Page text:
'I'm prepared to die to get to Europe': migrant life in Spain's Melilla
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More and more African migrants are trying to cross into two Spanish enclaves on the coast of Morocco. For them, the enclaves of Ceuta and Melilla represent a golden opportunity to escape the poverty and persecution of their homelands, and reach Europe. Mike – from Ivory Coast – is one of them. He even managed to cross the border in December. Read his personal testimony...
Screen capture of a video posted on to YouTube by EQUO Melilla showing two migrants who successfully crossed the border into Melilla.
More and more African migrants are trying to cross into two Spanish enclaves on the coast of Morocco. For them, the enclaves of Ceuta and Melilla represent a golden opportunity to escape the poverty or persecution of their homelands, and reach Europe. Mike – from Ivory Coast – is one of them. He even managed to cross the border in December.
On March 18, around a thousand migrants made a desperate attempt to scale the seven-metre high fence that separates Morocco from the Spanish enclave of Melilla. According to local authorities, it’s one of the largest groups to have tried to do so in recent years. Several migrants were injured, others ended up in hospital after wounding themselves on barbed wire.
More than 200 sub-Saharan migrants successfully climbed the fence and got into Melilla on February 28, roughly one month ago. This video, posted on YouTube by EQUO Melilla, shows one of them celebrating on the streets of the Spanish enclave.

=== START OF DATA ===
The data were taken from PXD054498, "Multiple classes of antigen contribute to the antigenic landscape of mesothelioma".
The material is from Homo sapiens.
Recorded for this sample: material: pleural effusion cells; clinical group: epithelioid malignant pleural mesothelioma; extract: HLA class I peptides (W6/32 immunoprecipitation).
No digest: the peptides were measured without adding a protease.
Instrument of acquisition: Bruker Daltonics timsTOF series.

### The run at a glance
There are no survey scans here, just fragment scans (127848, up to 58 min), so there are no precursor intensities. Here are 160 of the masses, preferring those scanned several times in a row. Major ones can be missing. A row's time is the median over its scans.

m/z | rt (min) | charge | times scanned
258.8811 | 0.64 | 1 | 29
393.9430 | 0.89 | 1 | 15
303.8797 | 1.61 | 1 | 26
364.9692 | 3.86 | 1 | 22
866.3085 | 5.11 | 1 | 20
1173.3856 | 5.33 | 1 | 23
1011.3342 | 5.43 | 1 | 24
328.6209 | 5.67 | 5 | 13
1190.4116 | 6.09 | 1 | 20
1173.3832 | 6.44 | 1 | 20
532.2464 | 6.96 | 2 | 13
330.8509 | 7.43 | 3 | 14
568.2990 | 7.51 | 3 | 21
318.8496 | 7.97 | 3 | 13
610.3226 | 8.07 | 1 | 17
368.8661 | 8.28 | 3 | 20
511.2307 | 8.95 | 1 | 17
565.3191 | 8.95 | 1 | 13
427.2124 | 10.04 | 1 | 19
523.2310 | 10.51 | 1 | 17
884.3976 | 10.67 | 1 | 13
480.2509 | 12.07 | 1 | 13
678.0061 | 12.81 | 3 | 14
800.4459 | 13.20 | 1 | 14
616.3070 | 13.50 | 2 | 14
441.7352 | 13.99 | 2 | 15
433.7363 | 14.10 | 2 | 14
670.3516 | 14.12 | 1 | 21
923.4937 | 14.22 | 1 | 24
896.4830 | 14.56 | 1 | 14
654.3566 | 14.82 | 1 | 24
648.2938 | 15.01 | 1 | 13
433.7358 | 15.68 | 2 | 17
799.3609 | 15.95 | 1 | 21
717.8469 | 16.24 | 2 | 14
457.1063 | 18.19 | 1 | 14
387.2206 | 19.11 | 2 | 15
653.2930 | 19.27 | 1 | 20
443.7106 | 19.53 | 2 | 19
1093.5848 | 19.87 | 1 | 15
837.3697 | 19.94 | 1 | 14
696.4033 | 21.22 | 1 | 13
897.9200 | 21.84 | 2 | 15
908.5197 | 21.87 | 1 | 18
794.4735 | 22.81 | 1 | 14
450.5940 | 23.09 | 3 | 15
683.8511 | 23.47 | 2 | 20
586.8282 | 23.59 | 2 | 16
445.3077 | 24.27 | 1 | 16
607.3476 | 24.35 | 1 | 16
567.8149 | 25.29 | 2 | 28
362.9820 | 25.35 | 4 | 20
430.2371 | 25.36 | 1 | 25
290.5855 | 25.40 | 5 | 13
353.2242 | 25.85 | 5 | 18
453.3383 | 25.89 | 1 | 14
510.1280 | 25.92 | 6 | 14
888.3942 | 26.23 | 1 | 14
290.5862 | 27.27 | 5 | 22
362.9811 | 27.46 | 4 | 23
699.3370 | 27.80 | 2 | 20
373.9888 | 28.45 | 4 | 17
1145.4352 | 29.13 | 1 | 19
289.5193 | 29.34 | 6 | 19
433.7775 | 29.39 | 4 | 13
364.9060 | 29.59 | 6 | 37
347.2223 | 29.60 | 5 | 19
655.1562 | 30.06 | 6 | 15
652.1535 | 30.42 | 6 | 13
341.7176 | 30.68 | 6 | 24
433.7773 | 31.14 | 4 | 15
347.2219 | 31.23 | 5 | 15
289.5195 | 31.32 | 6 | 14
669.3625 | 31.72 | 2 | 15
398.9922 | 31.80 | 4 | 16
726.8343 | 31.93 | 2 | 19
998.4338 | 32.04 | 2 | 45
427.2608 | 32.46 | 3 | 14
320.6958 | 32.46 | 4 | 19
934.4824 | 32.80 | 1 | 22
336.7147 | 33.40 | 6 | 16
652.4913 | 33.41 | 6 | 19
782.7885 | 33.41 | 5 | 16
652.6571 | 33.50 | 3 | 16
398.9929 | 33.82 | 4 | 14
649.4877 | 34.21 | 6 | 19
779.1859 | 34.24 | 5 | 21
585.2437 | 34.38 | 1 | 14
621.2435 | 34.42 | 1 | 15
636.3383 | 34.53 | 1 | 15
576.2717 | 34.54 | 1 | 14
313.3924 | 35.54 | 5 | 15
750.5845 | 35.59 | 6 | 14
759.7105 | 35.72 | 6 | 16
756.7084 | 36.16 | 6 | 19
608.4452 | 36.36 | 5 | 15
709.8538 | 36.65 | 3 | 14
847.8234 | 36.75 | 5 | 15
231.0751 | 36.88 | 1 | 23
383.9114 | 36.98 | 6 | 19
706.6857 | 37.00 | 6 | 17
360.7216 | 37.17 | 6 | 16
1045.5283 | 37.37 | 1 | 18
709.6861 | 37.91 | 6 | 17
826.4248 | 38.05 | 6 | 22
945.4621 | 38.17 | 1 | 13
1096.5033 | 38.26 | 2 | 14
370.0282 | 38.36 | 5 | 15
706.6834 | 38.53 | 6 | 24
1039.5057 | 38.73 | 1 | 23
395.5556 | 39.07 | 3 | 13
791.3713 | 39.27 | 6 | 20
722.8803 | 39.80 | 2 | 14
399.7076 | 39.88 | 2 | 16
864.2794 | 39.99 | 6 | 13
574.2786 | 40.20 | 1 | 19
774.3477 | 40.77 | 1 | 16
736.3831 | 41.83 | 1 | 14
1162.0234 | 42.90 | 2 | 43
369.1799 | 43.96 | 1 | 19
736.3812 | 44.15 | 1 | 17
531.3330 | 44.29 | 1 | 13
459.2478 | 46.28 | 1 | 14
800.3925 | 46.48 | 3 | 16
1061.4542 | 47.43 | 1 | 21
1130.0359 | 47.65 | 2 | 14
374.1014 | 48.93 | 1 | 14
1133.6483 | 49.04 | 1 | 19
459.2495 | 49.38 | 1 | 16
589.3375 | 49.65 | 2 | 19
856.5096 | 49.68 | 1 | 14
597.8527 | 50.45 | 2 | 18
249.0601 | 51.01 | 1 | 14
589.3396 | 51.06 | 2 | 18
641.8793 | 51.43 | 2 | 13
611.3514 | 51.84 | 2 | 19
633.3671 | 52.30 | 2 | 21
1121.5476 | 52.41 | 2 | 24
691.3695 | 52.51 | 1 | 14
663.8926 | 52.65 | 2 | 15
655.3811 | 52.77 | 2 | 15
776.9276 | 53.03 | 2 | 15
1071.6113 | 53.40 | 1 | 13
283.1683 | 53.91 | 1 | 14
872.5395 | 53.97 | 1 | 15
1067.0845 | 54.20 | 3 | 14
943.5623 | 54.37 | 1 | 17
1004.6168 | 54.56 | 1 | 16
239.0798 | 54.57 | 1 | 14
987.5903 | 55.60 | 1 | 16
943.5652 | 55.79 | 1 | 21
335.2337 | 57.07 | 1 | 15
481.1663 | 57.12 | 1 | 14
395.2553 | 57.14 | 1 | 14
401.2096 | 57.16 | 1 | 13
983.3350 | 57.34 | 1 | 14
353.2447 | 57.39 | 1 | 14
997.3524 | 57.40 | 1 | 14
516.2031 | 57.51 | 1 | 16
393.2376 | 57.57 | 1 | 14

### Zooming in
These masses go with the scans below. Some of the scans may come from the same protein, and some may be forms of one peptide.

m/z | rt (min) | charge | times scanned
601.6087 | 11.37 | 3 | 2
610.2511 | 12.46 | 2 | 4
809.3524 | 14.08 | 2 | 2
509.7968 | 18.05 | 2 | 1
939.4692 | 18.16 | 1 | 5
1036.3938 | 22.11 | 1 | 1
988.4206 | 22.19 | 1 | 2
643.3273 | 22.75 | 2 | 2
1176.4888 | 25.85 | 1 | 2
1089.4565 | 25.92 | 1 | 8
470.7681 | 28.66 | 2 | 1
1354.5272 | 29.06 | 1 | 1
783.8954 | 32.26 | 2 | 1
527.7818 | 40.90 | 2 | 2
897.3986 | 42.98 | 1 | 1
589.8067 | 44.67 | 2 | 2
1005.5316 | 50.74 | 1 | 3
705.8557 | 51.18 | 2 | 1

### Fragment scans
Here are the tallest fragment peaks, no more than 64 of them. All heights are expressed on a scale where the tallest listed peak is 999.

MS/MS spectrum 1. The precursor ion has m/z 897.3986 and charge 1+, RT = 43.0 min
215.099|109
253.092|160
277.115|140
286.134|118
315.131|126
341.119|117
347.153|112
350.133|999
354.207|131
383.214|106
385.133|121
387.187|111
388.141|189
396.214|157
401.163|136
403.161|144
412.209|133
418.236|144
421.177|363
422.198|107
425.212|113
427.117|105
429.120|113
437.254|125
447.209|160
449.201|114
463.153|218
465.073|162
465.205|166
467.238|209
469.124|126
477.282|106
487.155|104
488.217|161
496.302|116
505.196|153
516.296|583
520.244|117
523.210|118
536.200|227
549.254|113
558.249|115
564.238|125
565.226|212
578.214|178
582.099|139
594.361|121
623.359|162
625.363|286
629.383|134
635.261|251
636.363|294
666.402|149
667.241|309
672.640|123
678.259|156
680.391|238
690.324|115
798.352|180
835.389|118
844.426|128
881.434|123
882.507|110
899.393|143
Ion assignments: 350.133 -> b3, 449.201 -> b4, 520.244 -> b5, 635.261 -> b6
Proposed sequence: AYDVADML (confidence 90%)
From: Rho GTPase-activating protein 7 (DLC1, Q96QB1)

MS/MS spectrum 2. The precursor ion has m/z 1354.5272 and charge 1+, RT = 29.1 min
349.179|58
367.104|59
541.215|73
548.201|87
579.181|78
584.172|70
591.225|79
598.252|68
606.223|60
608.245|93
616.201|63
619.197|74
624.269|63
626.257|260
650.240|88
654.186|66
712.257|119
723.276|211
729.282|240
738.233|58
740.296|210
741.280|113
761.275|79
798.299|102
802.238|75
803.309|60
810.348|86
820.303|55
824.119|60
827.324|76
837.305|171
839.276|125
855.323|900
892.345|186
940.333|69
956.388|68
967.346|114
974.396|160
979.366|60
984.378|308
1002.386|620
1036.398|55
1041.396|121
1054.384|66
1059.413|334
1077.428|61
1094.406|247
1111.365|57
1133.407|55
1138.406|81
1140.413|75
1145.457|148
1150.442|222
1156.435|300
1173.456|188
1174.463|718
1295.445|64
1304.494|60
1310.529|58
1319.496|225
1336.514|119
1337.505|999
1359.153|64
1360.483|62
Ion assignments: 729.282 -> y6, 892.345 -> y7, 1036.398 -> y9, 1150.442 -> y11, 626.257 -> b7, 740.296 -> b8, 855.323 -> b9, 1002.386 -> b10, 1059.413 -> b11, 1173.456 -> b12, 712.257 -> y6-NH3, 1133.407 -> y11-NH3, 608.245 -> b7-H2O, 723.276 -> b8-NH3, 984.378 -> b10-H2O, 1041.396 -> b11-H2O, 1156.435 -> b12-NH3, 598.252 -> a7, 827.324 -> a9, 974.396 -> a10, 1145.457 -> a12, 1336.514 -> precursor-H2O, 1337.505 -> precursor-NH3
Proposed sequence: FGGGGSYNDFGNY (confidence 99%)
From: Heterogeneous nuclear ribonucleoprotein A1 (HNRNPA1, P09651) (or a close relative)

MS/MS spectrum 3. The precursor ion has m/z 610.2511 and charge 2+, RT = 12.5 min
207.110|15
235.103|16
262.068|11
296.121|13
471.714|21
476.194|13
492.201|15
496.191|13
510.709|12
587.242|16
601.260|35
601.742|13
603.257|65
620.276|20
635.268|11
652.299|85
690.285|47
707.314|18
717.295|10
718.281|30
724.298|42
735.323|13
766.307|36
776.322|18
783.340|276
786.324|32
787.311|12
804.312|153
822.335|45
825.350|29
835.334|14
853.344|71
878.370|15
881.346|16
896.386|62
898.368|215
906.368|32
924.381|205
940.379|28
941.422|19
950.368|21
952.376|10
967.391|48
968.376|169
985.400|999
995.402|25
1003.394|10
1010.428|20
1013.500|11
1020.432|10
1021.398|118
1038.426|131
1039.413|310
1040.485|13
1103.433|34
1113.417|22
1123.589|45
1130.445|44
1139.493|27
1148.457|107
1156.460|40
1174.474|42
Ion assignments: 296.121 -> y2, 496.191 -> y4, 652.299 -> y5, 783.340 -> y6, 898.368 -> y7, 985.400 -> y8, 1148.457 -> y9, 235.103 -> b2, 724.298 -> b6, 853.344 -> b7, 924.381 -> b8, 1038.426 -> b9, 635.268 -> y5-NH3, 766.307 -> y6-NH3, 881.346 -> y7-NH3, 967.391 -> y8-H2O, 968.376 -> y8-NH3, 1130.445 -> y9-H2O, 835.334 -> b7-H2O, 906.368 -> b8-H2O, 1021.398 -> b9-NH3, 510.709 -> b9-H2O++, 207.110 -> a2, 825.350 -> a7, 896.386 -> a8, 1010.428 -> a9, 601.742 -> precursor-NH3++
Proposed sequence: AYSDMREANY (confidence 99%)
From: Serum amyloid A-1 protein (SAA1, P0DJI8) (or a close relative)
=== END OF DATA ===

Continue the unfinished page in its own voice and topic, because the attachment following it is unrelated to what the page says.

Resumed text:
Earlier, at the beginning of February, 15 immigrants drowned when they tried to enter Ceuta during a mass attempt to reach the town along the coast. A few days later, Spain’s Interior Minister – Jorde Fernandez Diaz – admitted that police had fired rubber bullets to prevent them from swimming to shore.
If the migrants manage to evade the border guards and get into an enclave, they’re housed in a centre known as the CETI [Temporary Stay Immigrants Centre] while Spanish authorities examine their cases. They’re then either deported or given a residency permit. But given that there isn’t a repatriation agreement between Madrid and the countries where the majority of the migrants come from, deportation orders are almost impossible to carry out. That means that once they’re on Spanish land, they‘re generally allowed into Spain – and thus Europe – as Madrid has agreements with NGOs to care for the migrants.
The Spanish Interior Ministry told FRANCE 24 that due to the massive influx of migrants over the past few weeks, the CETI in Melilla is severely overcrowded. 1964 people are currently being held at the centre which has a maximum capacity of less than 500.
Young African migrants at the detention centre in Melilla. Photo posted on to Facebook by José Palazon.
The triple fence separating Morocco and Spain. Photo posted on to Facebook by José Palazon.
Shirts, shoes and a glove left behind by migrants during attempts to climb the fence. Photo posted on to Facebook by José Palazon.
“Out of a total of 50, only eight of us managed to cross the border”
Mike crossed the border in December. Since then, the 23-year old Ivorian, originally from the town of Grand Bassam (A few dozen kilometres east of the economic capital, Abidjan) has been waiting patiently to leave the temporary centre for immigrants in Melilla. He hopes one day to reach Belgium, the Netherlands or Germany.